NT Writers’ Festival – Alice Springs
The NT Writers’ Festival returns to Alice Springs next year and runs from 18-21 May, on the cusp of the desert winter.
In 2017 storytellers, songwomen and writers will come together under the theme Crossings | Iwerre-atherre.
Home to the Arrernte people, Alice Springs or Mparntwe is set against the breathtaking backdrop of the McDonnell Ranges, that carry the stories of giant caterpillar ancestors. Alice Springs is also a place of crossings – story, language, culture, knowledge systems. Here we are reminded daily that this is a storied landscape, and all stories, all writing, is written across and comes into conversation with country.
In Arrernte, the local Indigenous language, iwerre-atherre means two roads meeting, neither blocking nor erasing the other; two-way learning or travelling together.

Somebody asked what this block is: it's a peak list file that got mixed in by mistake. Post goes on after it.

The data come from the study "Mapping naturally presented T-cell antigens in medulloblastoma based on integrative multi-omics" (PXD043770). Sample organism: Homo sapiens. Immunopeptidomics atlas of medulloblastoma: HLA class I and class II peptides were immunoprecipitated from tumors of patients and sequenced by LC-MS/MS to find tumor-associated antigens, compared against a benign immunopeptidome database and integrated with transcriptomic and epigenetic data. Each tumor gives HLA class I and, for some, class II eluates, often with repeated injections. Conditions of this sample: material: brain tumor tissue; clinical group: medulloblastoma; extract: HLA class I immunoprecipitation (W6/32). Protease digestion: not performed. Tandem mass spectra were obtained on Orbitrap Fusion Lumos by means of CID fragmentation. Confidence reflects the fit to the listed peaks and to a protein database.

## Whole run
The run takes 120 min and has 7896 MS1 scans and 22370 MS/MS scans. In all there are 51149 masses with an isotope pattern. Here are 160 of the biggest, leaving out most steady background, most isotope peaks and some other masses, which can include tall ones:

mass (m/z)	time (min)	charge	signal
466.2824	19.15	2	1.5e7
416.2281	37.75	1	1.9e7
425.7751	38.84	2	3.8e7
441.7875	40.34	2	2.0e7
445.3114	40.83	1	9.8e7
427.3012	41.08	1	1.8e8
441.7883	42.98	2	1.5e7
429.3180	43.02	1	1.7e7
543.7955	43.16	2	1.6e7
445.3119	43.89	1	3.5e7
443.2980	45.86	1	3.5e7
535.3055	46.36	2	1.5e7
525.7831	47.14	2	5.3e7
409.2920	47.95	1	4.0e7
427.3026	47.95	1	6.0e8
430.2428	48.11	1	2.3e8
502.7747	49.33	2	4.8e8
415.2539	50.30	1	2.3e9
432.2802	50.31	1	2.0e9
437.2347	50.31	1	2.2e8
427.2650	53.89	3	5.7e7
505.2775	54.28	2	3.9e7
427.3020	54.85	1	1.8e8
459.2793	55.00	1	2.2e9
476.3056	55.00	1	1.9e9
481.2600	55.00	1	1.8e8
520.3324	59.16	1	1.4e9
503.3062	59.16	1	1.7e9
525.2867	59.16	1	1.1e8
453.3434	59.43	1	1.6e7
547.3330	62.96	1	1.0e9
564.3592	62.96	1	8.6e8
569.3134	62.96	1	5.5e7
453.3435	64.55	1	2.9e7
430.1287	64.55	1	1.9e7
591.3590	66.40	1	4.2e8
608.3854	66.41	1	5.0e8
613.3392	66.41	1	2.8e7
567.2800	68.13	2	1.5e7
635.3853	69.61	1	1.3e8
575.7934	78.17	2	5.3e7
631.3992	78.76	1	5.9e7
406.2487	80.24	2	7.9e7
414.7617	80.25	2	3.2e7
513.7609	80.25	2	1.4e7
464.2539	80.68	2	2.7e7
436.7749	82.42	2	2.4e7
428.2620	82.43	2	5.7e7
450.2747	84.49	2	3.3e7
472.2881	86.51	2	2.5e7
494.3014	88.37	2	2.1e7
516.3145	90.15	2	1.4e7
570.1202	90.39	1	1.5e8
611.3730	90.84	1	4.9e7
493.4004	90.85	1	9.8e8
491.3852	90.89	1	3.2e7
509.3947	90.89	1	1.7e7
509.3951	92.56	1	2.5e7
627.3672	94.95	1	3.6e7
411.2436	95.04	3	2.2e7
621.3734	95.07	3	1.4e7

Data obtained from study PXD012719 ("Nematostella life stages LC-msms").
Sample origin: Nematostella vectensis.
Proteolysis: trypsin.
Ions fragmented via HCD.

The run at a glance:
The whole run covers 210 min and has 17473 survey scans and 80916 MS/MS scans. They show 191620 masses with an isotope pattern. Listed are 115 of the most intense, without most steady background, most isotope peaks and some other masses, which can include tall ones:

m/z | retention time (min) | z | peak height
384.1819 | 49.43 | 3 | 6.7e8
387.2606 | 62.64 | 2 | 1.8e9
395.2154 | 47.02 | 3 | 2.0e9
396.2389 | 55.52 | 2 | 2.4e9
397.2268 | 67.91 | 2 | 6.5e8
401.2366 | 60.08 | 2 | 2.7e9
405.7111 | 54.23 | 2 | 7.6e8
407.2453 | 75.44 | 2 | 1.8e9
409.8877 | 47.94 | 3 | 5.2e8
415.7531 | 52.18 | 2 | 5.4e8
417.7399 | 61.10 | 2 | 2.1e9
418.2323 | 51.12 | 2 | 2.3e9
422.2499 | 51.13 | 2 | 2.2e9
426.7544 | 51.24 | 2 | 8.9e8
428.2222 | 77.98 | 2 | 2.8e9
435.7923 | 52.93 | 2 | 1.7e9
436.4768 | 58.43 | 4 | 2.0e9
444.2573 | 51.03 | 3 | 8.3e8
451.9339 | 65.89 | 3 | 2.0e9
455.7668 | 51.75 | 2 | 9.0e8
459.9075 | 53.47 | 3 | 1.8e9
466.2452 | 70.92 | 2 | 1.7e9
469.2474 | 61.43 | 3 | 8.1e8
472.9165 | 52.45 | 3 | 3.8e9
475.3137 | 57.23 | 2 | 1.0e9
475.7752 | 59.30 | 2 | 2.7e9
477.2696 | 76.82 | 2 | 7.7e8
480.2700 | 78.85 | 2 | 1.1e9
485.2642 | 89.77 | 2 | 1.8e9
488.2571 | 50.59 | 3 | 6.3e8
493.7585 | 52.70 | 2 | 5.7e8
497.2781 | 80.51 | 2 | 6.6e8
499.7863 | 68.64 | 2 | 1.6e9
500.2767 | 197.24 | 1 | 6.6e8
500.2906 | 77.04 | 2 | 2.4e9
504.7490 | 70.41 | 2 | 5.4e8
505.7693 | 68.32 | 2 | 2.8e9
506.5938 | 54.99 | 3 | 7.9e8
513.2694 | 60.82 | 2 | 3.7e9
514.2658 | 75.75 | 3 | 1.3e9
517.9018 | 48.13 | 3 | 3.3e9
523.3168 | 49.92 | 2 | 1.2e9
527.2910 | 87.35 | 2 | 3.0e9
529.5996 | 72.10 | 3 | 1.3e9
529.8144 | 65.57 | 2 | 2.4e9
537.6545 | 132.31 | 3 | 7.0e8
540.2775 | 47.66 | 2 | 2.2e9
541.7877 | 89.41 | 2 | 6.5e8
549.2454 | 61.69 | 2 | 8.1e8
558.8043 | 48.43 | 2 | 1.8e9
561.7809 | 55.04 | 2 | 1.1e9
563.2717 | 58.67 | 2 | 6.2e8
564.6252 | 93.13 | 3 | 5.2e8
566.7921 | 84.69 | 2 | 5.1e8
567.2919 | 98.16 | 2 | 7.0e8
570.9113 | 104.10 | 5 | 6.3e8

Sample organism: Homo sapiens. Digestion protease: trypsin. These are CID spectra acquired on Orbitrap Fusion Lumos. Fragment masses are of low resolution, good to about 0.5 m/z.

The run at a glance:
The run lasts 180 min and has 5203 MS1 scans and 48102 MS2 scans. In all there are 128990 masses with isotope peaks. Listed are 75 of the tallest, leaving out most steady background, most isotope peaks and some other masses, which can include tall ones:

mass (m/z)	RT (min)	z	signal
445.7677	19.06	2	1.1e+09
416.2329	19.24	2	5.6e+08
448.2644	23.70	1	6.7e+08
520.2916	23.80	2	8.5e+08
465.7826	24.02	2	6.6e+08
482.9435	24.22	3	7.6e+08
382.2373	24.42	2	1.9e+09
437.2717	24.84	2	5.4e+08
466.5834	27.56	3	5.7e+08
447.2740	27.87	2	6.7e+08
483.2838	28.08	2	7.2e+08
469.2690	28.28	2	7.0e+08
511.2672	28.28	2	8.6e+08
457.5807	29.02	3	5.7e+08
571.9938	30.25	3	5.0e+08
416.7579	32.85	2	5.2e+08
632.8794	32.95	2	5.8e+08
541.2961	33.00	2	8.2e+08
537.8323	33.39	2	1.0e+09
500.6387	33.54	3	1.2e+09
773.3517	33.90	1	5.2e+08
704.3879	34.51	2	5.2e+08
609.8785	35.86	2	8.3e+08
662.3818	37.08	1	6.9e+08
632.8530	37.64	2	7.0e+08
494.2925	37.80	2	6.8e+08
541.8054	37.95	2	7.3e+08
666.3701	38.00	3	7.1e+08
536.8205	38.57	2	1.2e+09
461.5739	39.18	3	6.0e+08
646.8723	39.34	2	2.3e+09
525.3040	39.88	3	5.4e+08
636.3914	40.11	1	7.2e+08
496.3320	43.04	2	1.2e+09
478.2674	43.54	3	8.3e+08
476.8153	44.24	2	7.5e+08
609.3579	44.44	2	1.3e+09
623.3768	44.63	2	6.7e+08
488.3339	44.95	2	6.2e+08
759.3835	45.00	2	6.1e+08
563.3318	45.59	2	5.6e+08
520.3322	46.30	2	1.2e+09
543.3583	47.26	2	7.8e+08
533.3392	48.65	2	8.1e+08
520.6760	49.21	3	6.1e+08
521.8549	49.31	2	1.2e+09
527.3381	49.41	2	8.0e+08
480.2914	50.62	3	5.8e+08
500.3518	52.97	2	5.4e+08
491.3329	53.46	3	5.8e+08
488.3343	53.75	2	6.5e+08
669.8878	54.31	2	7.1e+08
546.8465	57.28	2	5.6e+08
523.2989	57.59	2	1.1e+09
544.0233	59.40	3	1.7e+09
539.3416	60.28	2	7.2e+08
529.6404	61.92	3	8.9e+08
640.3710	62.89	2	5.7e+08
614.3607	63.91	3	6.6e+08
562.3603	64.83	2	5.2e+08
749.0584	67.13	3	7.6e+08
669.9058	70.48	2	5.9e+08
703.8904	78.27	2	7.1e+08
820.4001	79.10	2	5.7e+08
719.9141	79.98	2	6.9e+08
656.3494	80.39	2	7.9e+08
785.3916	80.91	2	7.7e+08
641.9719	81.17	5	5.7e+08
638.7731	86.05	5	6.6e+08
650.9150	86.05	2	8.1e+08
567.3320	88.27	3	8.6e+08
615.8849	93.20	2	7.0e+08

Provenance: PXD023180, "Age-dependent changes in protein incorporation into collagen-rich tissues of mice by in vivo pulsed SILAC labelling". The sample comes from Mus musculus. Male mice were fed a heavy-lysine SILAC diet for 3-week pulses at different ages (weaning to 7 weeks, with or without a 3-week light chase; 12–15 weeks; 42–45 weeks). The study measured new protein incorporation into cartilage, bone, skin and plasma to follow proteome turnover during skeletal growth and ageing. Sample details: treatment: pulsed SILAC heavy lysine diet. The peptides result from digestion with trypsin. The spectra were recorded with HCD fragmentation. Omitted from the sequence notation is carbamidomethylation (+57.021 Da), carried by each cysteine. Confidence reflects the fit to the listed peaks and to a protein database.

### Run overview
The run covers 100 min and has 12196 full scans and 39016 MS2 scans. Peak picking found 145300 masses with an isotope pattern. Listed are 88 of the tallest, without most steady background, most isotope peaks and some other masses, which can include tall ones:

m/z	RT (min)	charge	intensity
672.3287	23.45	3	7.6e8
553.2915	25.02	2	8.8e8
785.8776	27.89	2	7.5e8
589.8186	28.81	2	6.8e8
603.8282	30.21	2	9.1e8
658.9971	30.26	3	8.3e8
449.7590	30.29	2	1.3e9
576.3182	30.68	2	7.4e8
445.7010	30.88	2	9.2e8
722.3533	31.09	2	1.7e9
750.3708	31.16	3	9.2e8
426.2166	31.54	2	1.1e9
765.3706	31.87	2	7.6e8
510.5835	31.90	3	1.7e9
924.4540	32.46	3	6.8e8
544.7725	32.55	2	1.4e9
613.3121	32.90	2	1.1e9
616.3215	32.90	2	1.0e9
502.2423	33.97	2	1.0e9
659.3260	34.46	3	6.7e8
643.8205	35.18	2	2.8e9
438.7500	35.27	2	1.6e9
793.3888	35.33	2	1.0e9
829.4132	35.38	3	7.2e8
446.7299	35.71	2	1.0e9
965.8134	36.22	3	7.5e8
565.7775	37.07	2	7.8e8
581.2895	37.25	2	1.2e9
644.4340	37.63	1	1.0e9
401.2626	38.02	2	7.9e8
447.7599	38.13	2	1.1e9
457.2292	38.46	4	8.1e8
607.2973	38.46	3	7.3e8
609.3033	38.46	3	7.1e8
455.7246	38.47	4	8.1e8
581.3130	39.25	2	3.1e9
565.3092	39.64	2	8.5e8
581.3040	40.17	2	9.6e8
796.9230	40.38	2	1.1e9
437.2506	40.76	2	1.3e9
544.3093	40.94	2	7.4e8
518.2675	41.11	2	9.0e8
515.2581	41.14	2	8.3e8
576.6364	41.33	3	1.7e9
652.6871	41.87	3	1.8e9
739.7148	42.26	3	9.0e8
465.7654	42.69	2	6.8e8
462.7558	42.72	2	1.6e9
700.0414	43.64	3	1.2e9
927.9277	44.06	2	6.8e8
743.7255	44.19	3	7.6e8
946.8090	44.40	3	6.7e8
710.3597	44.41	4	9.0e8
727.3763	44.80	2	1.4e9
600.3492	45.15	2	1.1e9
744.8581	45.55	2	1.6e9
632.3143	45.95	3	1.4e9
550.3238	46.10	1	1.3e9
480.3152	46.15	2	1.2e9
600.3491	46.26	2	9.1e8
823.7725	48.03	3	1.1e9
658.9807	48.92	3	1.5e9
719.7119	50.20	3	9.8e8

We invite you to make the journey to the heart of the country to consider all kinds of crossings – linguistic, cultural and geographic; borders and boundaries; migrations, movements and diasporas.
I am pleased to announce the first line up of writers below. The full program will be published in April 2017. Until then you can read updates here.
2017 First Writers Announced
Since 1998 the NT Writers’ Centre has presented the NT Writers’ Festival annually, alternating between Darwin (Wordstorm) and Alice Springs.
The Festival is unique in Australia for profiling Indigenous Australian, South-East Asian, and Northern Territory voices.
Here is what people have to say about the NT Writer’s Festival:
There are few writers’ festivals in Australia that I would argue are unique – that mould into the landscape and cannot exist anywhere else – but this is the exact nature of the Eye of the Storm Festival.
– MICHAEL MOHAMMED AHMAD
By far one of the greatest festivals I have ever attended as both a writer and punter…such a range of voices, stories and contributors – a true reflection of the literary and creative community in Australia.
– CANDY ROYALLE
I have been to quite a few writers’ festivals, but this one made the deepest impression by far.
– ARNOLD ZABLE, 2009